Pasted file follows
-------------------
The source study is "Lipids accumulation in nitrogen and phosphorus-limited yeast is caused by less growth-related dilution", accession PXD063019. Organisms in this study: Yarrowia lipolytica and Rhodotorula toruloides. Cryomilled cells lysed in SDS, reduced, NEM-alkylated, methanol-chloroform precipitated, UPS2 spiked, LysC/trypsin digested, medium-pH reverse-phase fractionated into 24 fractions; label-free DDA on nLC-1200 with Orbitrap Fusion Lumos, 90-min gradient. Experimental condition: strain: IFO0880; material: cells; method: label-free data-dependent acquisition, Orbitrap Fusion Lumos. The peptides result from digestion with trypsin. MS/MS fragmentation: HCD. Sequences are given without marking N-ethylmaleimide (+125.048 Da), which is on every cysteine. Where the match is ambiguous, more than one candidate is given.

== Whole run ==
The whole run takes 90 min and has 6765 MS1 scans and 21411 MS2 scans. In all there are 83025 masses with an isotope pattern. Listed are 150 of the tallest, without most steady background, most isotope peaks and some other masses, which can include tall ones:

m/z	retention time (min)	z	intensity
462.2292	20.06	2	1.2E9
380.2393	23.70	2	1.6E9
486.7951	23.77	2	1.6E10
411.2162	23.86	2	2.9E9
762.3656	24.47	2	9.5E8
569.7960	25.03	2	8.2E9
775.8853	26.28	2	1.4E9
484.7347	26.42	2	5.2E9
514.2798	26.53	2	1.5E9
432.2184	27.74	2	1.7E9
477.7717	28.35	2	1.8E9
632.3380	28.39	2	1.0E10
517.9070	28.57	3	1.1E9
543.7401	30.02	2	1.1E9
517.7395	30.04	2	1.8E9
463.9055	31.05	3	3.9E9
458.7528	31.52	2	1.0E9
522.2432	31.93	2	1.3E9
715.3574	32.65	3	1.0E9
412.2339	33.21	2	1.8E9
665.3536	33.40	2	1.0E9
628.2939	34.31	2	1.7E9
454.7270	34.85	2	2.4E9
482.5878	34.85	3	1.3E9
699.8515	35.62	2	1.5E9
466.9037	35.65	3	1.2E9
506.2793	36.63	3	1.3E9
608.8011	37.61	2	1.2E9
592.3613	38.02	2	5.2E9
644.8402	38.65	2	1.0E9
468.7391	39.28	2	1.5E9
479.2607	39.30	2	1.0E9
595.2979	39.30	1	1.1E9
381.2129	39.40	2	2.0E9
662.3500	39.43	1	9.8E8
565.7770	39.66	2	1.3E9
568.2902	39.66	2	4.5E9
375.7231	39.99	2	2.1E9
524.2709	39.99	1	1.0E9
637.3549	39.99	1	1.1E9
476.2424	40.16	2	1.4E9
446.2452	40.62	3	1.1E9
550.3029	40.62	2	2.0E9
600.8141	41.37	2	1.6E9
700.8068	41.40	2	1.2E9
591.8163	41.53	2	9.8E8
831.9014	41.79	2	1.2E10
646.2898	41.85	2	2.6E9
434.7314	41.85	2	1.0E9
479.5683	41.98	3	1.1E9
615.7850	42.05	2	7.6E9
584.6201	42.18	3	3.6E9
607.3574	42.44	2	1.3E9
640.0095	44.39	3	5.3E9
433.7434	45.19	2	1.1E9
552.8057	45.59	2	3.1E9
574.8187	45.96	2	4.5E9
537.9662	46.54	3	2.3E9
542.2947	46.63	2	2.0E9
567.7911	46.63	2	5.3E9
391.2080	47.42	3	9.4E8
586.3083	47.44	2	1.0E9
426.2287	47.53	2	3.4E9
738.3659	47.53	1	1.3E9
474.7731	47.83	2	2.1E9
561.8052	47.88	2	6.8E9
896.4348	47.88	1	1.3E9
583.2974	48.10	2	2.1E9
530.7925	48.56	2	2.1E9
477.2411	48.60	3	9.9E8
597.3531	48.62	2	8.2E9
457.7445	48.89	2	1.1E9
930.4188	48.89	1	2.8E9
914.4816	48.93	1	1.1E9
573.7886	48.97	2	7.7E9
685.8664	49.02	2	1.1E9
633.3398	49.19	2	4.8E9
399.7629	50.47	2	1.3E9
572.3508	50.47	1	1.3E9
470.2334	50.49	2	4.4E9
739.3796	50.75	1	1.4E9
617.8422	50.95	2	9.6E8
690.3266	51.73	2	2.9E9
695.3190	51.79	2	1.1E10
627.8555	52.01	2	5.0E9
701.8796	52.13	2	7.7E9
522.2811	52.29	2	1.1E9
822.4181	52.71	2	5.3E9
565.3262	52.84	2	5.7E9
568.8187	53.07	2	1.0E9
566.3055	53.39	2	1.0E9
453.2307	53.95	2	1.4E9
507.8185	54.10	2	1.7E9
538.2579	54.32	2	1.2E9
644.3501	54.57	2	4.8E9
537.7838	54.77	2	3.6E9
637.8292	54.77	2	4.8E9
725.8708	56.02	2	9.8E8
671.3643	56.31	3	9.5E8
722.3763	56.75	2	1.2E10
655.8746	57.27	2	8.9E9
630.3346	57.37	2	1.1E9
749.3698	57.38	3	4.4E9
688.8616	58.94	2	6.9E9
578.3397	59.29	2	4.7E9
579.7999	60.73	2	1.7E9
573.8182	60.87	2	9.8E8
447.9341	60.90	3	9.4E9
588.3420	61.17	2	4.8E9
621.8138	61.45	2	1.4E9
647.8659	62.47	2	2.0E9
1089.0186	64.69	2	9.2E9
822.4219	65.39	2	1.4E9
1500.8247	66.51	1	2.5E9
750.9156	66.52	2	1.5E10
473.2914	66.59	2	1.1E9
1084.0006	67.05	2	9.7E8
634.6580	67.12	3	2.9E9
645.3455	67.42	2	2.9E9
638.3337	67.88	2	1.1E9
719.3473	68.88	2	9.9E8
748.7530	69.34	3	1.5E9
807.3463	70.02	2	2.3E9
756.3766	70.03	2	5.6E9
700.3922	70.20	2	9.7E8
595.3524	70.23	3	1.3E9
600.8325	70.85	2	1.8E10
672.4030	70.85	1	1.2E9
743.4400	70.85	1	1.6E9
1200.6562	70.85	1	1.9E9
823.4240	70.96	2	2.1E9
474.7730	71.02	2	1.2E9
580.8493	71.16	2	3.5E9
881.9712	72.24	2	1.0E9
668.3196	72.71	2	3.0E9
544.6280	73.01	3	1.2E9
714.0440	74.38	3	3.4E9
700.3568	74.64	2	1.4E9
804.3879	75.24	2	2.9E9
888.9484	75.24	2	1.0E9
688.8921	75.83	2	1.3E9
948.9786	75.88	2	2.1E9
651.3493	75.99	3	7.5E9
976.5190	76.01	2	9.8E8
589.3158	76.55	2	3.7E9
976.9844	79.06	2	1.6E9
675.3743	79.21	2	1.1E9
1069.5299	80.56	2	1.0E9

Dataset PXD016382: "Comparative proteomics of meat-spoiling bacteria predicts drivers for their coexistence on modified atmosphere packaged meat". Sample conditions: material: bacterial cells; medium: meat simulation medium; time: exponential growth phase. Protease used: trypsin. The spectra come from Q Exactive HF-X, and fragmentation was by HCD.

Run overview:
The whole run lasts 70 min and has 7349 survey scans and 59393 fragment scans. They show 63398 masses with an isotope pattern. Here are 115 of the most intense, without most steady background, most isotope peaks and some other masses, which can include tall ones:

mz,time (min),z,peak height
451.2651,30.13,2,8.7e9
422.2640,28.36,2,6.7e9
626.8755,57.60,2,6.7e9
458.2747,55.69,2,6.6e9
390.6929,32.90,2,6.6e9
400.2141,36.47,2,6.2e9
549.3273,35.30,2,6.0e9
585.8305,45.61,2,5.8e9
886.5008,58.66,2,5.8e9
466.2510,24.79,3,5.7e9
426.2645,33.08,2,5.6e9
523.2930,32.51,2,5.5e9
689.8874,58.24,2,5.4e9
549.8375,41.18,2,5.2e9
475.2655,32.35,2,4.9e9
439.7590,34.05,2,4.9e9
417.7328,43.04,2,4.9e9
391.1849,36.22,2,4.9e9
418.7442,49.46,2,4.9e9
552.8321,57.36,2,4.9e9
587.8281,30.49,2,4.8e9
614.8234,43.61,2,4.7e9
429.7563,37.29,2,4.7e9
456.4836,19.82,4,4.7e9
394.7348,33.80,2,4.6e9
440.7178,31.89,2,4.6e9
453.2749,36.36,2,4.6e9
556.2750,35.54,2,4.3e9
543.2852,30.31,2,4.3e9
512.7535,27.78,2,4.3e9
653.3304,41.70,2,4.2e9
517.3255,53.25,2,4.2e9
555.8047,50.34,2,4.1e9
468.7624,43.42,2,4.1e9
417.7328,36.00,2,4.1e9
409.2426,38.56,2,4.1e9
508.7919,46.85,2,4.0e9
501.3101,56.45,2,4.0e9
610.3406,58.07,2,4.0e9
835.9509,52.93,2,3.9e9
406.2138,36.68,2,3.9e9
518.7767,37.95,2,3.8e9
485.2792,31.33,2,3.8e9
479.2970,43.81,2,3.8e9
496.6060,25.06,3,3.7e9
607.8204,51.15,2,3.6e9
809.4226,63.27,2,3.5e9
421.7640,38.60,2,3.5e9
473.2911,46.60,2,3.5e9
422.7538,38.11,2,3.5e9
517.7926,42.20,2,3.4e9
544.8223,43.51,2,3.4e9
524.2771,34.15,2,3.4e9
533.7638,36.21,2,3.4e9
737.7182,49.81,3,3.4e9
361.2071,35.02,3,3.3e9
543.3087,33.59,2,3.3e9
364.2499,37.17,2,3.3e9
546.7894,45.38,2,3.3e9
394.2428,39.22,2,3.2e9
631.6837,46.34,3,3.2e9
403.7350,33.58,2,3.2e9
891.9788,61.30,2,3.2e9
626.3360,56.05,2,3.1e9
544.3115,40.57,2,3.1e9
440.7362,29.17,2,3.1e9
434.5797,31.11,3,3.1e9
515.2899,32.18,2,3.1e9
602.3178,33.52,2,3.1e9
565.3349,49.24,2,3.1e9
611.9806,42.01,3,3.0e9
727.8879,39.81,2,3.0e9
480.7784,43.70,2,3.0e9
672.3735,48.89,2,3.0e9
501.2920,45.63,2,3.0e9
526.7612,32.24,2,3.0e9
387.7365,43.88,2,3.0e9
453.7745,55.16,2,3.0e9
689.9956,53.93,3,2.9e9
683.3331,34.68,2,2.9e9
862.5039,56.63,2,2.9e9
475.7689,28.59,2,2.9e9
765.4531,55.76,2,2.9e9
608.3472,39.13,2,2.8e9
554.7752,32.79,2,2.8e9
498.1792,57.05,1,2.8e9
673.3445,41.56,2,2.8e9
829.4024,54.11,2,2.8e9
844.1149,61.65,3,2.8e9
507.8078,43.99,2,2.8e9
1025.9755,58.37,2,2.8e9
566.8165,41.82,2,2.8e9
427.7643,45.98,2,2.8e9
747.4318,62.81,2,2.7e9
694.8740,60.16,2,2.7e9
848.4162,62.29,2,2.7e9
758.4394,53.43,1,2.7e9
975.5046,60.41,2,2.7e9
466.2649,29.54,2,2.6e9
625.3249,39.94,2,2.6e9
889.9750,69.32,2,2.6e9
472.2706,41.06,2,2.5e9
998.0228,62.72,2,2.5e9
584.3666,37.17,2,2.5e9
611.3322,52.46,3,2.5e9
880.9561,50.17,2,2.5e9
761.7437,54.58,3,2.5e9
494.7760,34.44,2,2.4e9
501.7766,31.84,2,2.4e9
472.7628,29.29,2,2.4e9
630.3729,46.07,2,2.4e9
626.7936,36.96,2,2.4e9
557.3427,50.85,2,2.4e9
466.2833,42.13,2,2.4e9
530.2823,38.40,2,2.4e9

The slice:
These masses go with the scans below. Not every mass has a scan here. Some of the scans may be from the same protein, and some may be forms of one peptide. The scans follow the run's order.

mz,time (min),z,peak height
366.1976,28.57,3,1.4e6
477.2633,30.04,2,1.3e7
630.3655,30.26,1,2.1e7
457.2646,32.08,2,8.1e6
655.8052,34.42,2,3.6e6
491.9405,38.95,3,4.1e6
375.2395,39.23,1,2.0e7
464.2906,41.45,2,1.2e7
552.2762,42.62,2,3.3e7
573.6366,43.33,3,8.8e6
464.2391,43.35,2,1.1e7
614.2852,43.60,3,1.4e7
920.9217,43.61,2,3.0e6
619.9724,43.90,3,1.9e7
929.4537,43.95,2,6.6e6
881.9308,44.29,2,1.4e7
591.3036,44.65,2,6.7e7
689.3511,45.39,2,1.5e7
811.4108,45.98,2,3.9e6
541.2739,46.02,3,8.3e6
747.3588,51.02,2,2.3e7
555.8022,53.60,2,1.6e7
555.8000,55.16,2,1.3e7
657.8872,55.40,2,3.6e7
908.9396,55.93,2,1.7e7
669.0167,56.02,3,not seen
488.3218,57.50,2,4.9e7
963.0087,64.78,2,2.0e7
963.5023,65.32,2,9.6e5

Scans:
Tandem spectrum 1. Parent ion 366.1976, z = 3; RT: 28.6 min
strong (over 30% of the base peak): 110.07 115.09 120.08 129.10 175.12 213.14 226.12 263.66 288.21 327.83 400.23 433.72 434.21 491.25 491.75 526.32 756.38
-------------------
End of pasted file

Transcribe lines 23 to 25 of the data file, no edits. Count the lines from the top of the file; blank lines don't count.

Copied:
715.3574	32.65	3	1.0E9
412.2339	33.21	2	1.8E9
665.3536	33.40	2	1.0E9